Diabetes

PATIENTS & FAMILIES

DIABETES

Diabetes: un factor de riesgo importante para la enfermedad renal
La diabetes mellitus, generalmente llamada diabetes, es una enfermedad en la cual su cuerpo no produce suficiente insulina o no puede usar cantidades normales de insulina adecuadamente. La insulina es una hormona que regula la cantidad de azúcar en la sangre. Un nivel alto de azúcar en la sangre puede causar problemas en muchas partes de su cuerpo.

¿Hay diferentes tipos de diabetes?
Los más comunes son Tipo 1 y Tipo 2. La diabetes tipo 1 generalmente ocurre en niños. También se llama diabetes mellitus de aparición juvenil o diabetes mellitus insulinodependiente. En este tipo, su páncreas no produce suficiente insulina y debe inyectarse insulina por el resto de su vida. La diabetes tipo 2, que es más común, generalmente ocurre en personas mayores de 40 años y se llama diabetes mellitus de inicio en adultos. También se llama diabetes mellitus no insulinodependiente. En Tipo 2, su páncreas produce insulina, pero su cuerpo no la usa adecuadamente. El alto nivel de azúcar en la sangre a menudo puede controlarse siguiendo una dieta y / o tomando medicamentos, aunque algunos pacientes deben tomar insulina. La diabetes tipo 2 es particularmente frecuente entre los afroamericanos, los indios americanos, los latinoamericanos y los asiáticos americanos.

¿Qué le hace la diabetes a los riñones?
Con la diabetes, los vasos sanguíneos pequeños en el cuerpo se lesionan. Cuando los vasos sanguíneos en los riñones se lesionan, sus riñones no pueden limpiar su sangre adecuadamente. Su cuerpo retendrá más agua y sal de lo que debería, lo que puede ocasionar aumento de peso e inflamación del tobillo. Puede tener proteína en su orina. Además, los materiales de desecho se acumularán en su sangre. La diabetes también puede causar daño a los nervios en su cuerpo. Esto puede causar dificultad para vaciar la vejiga. La presión resultante de la vejiga llena puede hacer una copia de seguridad y dañar los riñones. Además, si la orina permanece en la vejiga por mucho tiempo, puede desarrollar una infección por el rápido crecimiento de bacterias en la orina que tiene un nivel alto de azúcar.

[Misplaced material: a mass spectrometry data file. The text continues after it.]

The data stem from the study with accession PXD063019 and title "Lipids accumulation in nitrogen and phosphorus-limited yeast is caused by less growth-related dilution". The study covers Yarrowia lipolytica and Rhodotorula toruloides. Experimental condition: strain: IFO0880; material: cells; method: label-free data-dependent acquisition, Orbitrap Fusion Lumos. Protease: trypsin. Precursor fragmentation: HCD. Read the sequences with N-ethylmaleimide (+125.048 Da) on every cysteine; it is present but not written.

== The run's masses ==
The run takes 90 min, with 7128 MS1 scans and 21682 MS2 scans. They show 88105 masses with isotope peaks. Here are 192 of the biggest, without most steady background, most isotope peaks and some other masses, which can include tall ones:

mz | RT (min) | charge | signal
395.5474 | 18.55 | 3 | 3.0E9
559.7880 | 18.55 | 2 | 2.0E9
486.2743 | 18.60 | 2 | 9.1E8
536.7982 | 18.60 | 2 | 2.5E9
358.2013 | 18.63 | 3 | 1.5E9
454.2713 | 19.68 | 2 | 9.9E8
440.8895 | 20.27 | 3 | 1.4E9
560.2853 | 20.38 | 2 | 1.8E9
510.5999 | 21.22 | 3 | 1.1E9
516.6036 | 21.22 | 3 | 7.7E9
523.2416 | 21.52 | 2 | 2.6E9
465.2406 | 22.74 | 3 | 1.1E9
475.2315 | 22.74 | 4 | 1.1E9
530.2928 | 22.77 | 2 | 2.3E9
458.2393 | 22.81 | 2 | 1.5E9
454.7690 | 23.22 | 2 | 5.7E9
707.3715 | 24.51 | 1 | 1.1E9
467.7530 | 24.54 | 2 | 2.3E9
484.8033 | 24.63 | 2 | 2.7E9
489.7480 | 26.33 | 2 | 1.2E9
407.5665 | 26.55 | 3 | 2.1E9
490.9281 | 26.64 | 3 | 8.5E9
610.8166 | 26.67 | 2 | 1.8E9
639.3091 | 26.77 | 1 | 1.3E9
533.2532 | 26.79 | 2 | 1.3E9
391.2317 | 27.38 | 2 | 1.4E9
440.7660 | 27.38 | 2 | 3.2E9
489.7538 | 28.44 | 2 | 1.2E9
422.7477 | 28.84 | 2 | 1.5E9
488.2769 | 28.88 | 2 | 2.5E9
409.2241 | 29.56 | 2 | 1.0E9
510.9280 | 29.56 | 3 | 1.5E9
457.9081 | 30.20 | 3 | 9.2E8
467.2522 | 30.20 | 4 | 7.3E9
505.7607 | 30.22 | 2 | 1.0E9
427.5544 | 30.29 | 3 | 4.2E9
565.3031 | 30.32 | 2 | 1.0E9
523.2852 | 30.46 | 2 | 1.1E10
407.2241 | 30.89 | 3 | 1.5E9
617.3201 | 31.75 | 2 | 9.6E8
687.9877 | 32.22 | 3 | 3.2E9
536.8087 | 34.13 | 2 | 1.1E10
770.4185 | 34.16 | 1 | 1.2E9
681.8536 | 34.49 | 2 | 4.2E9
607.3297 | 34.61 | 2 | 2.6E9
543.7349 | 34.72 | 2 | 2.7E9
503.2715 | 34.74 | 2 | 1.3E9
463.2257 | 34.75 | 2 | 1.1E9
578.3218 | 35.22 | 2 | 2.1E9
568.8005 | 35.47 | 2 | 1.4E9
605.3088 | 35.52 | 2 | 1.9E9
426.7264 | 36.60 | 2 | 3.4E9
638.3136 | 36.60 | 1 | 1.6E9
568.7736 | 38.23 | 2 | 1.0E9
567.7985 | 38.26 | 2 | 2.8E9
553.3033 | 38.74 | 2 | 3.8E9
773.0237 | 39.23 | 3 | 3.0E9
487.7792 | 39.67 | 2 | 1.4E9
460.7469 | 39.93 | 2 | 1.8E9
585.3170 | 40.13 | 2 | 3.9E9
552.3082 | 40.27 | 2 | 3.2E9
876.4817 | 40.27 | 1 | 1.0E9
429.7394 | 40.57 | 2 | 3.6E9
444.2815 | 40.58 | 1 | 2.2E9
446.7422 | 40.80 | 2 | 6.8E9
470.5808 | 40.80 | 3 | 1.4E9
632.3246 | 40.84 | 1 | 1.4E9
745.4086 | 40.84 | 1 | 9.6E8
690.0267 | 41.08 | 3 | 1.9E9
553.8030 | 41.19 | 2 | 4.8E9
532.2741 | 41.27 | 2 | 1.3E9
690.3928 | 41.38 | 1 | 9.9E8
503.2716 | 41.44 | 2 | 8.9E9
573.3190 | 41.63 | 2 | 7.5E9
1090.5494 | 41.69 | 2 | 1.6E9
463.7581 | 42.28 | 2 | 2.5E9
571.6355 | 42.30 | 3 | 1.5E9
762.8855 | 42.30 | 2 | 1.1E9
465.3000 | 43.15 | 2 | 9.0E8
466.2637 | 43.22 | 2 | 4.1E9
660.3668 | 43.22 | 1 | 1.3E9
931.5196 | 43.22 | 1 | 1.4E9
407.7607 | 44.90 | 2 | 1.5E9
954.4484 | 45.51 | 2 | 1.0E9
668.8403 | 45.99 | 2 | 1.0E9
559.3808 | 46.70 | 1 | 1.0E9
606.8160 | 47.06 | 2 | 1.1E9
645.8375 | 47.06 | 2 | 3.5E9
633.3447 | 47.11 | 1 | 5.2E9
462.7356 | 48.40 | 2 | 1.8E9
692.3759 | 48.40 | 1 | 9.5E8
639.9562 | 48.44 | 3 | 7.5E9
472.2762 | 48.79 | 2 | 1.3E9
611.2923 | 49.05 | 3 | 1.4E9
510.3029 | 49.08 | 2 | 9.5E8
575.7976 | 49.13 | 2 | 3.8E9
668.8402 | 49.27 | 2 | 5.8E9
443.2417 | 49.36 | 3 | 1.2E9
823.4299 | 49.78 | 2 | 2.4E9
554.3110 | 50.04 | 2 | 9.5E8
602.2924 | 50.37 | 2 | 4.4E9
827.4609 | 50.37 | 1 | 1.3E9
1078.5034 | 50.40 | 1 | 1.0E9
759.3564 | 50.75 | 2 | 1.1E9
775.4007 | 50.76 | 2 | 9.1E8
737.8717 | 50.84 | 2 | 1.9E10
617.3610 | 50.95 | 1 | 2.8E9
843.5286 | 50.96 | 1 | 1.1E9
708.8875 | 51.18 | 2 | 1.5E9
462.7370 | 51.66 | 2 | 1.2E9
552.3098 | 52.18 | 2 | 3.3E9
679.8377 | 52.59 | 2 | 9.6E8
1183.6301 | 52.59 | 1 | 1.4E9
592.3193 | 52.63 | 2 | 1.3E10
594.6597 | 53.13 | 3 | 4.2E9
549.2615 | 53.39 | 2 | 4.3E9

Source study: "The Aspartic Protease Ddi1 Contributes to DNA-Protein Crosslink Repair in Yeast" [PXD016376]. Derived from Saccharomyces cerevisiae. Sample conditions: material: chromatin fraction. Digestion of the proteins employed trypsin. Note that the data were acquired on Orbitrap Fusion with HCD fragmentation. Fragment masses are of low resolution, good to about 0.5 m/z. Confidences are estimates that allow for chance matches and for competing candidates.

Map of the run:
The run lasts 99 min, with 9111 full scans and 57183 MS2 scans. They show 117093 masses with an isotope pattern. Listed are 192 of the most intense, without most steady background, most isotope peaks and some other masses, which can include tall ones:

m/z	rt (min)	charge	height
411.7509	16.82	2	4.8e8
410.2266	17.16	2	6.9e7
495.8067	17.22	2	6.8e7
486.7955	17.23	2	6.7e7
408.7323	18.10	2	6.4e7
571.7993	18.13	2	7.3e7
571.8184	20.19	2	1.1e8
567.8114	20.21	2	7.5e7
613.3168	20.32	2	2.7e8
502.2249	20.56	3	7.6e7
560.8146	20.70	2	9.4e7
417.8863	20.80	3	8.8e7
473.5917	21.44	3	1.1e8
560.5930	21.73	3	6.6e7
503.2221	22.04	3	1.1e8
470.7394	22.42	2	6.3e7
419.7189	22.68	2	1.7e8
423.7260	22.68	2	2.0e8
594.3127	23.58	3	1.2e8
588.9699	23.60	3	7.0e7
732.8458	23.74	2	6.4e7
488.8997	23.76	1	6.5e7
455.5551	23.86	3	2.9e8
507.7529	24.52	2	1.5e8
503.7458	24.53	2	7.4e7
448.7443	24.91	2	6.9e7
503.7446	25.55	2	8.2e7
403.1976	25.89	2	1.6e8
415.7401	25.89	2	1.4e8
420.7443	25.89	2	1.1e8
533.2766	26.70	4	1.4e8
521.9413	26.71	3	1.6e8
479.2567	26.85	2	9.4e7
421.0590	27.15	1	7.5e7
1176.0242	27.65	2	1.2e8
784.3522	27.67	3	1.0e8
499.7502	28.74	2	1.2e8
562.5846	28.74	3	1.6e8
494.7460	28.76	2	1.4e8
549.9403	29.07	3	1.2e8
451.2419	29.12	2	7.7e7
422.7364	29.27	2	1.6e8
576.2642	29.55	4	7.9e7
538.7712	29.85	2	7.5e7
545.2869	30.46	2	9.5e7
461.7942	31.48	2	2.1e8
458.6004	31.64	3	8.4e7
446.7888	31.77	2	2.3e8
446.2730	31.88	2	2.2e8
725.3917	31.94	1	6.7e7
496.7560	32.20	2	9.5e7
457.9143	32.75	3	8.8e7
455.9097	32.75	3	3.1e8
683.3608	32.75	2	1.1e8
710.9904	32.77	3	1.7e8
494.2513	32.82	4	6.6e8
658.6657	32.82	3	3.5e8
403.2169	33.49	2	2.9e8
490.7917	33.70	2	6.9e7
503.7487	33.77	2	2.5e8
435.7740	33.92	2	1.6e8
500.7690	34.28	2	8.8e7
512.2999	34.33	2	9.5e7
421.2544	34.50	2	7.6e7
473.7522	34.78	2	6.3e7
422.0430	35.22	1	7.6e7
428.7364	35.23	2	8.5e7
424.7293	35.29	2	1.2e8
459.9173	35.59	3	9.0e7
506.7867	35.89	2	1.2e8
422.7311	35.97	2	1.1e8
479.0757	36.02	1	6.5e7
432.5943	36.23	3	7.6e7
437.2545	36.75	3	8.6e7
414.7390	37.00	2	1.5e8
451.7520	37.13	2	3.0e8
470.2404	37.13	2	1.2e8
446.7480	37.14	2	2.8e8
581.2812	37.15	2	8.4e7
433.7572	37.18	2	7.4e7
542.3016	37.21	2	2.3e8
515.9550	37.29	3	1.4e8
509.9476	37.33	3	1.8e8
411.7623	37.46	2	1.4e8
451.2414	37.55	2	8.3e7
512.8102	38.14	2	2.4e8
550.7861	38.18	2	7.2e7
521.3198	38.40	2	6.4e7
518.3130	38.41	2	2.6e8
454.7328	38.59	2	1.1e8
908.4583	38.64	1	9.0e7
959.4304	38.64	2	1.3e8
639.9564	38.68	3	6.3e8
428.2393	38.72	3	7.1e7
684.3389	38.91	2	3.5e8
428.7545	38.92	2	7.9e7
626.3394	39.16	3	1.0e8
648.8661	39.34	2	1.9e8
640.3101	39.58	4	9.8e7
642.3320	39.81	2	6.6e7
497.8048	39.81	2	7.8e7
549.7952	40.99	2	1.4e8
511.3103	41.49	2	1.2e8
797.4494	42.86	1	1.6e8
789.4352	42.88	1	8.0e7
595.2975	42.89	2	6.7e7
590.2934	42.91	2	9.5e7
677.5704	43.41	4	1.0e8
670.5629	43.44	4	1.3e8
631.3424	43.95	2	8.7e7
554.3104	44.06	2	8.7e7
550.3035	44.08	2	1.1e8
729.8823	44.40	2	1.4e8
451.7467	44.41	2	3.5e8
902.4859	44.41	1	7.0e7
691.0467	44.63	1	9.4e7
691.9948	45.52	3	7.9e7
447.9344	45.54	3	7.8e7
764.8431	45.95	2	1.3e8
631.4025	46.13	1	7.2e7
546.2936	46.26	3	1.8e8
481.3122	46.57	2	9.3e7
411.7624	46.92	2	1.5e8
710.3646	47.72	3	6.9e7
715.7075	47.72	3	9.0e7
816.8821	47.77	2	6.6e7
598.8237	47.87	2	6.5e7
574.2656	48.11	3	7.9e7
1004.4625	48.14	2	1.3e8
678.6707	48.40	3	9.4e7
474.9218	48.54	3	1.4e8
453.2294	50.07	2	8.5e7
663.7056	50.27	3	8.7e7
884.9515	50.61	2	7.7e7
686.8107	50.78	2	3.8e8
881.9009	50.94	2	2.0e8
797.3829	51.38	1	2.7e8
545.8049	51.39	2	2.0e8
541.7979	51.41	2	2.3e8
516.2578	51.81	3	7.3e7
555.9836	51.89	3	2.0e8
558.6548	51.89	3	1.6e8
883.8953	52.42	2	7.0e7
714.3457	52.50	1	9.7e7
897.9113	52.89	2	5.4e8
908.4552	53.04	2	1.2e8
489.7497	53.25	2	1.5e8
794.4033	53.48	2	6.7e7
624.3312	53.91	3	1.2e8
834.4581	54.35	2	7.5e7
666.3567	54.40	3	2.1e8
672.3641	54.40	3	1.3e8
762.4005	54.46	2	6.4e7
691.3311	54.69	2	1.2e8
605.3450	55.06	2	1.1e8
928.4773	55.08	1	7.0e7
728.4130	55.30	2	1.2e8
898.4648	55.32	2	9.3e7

¿Cuántos pacientes diabéticos desarrollarán enfermedad renal?
Alrededor del 30 por ciento de los pacientes con diabetes Tipo 1 (aparición juvenil) y del 10 al 40 por ciento de los que tienen diabetes tipo 2 (aparición adulta) eventualmente sufrirán insuficiencia renal.

¿Cuáles son los primeros signos de enfermedad renal en pacientes con diabetes?
El primer signo de enfermedad renal diabética es una mayor excreción de albúmina en la orina. Esto está presente mucho antes de que las pruebas habituales realizadas en el consultorio de su médico muestren evidencia de enfermedad renal, por lo que es importante que se haga esta prueba anualmente. El aumento de peso y la inflamación del tobillo pueden ocurrir. Usarás el baño más por la noche. Su presión arterial puede ser demasiado alta. Como persona con diabetes, debe revisar su sangre, su orina y su presión arterial al menos una vez al año. Esto conducirá a un mejor control de su enfermedad y al tratamiento temprano de la presión arterial alta y la enfermedad renal. Mantener el control de su diabetes puede reducir su riesgo de desarrollar enfermedad renal severa.